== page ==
A Community in Need: Public Health in America

I have been a practicing RN for the past five years. I am also a consumer of public health services.  My experiences have taught me an important lesson: despite reform efforts, health care disparities continue to exist in urban populations. This is especially true amongst the underinsured and uninsured.

As both a consumer and practitioner in free clinics and health centers in Philadelphia, I can attest to the  disparities in access and quality of care that continue to exist. I recently left an abusive relationship in Harrisburg, PA and am in the process of securing housing and health insurance for myself. To compound upon these issues, I require daily medications and treatments for chronic illnesses, which without I cannot live or function properly, let alone work.  I rely on public health services. (more…)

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5 Things about Medicare or Medicaid you are too Embarrassed to Ask

You’ve probably heard of Medicaid and Medicare, but you might not know what each one does. Both programs are social insurance programs managed by the government and provide health insurance coverage for those who meet certain minimum requirements. Usually, the programs are only available for those who are considered “seniors,” poor, or disabled. (more…)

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The Society for Women’s Health Research Applauds New Guidelines on Preventing Stroke in Women

swhr_icon-2-solidWashington, D.C. – The Society for Women’s Health Research (SWHR) is the leading voice on research into the biological differences between women and men. SWHR President and CEO Phyllis Greenberger comments on the “Guidelines for the Prevention of Stroke in Women” issued by the American Heart Association and the American Stroke Association:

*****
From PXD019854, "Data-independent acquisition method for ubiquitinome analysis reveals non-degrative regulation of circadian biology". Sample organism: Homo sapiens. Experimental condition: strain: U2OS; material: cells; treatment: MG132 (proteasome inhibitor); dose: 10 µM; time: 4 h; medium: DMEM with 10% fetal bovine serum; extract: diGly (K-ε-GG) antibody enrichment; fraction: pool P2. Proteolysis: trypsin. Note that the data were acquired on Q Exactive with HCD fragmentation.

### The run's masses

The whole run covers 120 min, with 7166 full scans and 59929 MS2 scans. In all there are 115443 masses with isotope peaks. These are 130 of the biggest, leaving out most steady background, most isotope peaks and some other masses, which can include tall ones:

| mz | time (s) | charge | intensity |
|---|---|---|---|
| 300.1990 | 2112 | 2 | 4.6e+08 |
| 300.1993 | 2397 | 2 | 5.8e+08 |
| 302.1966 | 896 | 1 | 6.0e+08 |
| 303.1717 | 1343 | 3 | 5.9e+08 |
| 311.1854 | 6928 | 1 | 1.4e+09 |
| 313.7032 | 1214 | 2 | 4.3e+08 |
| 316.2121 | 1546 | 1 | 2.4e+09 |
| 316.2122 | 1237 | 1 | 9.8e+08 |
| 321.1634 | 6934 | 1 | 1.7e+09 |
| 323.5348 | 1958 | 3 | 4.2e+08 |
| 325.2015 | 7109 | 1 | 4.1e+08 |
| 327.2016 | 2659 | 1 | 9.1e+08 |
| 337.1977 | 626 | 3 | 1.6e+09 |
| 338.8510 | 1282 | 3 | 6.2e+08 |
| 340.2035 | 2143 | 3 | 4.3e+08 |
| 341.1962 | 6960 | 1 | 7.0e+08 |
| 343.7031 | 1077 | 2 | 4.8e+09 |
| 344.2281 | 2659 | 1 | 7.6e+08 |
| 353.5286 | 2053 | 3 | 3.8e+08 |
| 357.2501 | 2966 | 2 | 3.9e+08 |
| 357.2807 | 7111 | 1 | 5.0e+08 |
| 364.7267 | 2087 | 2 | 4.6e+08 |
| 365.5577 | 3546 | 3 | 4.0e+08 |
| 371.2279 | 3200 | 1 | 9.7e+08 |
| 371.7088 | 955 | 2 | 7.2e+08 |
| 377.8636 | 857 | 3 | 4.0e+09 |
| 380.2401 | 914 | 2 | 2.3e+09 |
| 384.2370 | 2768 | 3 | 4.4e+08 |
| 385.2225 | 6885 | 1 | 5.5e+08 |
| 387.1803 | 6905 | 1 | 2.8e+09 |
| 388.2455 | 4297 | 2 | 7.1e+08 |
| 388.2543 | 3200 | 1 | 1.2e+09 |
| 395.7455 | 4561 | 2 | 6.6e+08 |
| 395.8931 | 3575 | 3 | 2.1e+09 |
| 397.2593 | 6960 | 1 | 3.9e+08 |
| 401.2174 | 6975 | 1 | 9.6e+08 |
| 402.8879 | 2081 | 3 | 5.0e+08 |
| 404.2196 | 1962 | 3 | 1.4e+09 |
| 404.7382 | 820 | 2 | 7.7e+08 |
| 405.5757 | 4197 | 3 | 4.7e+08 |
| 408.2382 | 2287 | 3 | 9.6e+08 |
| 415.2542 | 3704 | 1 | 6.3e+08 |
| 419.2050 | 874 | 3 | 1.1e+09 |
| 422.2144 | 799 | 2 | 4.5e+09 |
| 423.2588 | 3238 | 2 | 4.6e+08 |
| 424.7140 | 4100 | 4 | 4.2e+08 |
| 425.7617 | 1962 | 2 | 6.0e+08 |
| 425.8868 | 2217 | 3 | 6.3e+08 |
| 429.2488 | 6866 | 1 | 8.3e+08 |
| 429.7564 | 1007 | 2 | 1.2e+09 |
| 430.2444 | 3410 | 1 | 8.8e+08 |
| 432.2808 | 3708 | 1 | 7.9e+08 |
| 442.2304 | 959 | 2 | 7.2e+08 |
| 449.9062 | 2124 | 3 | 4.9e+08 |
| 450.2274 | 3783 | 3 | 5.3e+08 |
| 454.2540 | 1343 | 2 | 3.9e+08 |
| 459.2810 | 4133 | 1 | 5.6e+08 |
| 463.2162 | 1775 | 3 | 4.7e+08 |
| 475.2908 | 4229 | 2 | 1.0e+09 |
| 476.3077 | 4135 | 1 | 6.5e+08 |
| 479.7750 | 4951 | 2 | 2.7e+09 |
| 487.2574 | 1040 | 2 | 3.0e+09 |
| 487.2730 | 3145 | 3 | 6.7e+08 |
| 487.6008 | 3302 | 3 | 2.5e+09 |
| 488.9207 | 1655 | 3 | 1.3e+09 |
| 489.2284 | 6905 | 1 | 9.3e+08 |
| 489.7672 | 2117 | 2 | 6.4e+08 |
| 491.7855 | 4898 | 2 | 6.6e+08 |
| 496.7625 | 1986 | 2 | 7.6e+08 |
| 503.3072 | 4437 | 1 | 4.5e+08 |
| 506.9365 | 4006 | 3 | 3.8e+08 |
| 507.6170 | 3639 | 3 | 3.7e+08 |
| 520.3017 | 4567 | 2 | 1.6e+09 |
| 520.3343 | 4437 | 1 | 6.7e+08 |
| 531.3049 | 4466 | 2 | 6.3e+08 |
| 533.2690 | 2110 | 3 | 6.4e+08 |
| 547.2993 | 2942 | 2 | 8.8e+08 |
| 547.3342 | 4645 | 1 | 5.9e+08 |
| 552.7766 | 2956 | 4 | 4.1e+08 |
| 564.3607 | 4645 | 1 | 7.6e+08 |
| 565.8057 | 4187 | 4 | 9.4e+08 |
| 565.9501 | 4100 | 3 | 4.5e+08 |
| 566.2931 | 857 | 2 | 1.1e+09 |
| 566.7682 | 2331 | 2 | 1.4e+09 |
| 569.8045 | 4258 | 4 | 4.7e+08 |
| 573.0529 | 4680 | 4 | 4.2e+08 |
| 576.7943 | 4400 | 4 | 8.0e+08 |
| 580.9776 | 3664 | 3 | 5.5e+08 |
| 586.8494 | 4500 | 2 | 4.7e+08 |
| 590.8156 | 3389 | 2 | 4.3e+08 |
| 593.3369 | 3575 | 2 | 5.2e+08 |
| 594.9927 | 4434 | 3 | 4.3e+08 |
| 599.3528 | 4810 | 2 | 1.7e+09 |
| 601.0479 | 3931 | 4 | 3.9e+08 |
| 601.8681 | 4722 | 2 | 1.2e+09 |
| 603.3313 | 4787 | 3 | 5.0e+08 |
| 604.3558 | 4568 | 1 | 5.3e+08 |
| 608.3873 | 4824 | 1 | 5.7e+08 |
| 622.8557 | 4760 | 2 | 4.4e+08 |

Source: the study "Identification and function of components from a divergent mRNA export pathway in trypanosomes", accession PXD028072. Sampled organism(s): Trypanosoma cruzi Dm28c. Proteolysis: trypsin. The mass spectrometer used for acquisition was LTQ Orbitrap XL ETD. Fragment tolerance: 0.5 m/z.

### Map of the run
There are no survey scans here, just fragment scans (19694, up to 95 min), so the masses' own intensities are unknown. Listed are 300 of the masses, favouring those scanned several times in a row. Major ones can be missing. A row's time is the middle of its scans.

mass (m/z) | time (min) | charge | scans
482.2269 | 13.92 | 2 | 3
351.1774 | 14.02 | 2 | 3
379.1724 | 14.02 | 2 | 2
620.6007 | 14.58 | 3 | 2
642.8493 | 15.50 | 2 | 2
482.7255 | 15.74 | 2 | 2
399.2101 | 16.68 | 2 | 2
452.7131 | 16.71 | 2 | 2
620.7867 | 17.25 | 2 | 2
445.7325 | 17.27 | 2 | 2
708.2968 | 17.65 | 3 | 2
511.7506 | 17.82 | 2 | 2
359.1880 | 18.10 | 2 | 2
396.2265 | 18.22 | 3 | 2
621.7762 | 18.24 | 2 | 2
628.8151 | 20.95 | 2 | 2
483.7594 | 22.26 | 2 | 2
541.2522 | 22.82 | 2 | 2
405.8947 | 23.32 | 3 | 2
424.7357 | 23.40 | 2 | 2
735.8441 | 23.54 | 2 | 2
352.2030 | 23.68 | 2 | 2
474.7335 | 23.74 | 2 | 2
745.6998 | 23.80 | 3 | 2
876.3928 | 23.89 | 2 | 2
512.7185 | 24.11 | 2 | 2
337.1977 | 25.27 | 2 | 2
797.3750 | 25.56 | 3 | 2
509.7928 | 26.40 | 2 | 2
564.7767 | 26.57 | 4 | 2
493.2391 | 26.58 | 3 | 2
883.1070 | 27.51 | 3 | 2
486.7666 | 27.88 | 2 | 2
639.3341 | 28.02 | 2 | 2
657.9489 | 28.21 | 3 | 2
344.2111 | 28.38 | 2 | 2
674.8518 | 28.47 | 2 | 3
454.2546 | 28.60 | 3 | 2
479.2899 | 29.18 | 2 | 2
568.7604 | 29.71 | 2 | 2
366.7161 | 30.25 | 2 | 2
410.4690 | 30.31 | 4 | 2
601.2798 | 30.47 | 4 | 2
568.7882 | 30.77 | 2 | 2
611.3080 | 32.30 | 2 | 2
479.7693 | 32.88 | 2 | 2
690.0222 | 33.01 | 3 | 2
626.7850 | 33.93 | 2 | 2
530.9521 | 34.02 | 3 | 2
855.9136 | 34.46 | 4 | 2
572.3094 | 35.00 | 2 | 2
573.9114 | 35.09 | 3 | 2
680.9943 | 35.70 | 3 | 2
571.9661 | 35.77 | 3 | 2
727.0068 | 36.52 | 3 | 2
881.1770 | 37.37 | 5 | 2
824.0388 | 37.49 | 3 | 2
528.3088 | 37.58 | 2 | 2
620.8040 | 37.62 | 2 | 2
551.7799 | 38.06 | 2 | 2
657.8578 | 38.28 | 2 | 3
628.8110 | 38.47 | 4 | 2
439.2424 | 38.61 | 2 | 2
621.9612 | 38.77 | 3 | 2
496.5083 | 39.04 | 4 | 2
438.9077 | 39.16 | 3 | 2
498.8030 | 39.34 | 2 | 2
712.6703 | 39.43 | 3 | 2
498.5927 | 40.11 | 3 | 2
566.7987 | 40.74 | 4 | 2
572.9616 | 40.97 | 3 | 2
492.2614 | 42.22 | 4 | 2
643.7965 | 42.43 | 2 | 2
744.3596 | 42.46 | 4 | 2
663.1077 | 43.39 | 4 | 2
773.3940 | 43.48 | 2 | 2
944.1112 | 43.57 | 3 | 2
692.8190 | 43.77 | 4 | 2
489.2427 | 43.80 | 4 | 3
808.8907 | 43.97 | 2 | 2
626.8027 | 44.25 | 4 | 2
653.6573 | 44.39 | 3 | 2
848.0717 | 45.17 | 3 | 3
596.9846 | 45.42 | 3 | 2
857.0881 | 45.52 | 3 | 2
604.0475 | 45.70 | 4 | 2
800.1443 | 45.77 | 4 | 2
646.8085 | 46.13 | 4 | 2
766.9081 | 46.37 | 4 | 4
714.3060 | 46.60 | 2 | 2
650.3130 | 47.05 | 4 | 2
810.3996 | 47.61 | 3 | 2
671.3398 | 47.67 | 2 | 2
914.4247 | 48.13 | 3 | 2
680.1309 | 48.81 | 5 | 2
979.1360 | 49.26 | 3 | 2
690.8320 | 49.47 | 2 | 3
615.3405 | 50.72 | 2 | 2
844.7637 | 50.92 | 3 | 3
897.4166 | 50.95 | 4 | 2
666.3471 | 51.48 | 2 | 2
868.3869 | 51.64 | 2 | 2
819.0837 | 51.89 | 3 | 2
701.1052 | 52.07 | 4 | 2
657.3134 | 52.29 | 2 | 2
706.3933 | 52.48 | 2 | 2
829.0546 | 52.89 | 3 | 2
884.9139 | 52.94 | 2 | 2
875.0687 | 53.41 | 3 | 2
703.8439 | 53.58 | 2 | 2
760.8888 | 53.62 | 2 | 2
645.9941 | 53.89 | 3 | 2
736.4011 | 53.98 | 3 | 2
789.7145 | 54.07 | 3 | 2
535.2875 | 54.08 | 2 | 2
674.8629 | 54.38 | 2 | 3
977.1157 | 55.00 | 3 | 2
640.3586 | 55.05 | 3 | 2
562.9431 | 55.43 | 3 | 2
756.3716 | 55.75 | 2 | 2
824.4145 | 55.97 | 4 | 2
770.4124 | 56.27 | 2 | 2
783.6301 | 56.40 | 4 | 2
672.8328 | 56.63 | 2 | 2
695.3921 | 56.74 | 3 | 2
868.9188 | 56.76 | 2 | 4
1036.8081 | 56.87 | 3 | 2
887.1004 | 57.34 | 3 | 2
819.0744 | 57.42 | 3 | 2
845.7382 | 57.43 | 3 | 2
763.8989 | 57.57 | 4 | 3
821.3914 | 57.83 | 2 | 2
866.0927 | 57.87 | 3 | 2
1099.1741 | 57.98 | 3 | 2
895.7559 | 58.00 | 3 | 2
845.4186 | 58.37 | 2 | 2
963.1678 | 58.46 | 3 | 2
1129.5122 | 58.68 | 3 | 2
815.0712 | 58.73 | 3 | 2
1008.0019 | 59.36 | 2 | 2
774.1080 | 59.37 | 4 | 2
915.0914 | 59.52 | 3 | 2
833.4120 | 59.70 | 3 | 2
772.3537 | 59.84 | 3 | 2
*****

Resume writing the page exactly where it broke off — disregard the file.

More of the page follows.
“For almost 25 years, the Society for Women’s Health Research has been the national leader in advocating for understanding how diseases and conditions affect women and men differently. We commend the American Heart Association and the American Stroke Association for highlighting the risk factors for stroke that uniquely affect women. These guidelines will be an important resource for women and medical professionals everywhere, and ultimately, we believe they will help save lives.

But more needs to be done. (more…)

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National Black HIV/AIDS Awareness Day: Educate, Test, Involve, Treat

IMG_20140206_180005763I was five years old in 1990, when HIV-AIDS was entering the national spotlight, sparking awareness and fear. We were educated in elementary school about the transmission of the virus; I remember a lengthy conversation [ more so my parents talking at me] about why it was important not to touch someone with an open wound. In years to follow, pivotal cultural figures like Magic Johnson would come out announcing their status,  further proving that the disease could effect anyone.

First appearing in the early 1980s, HIV-AIDS quickly became a national concern.  And today,  while advances in the treatment of HIV-AIDS has allowed those infected to live longer, there are serious disparities in the access to health care services for racial and ethnic minorities.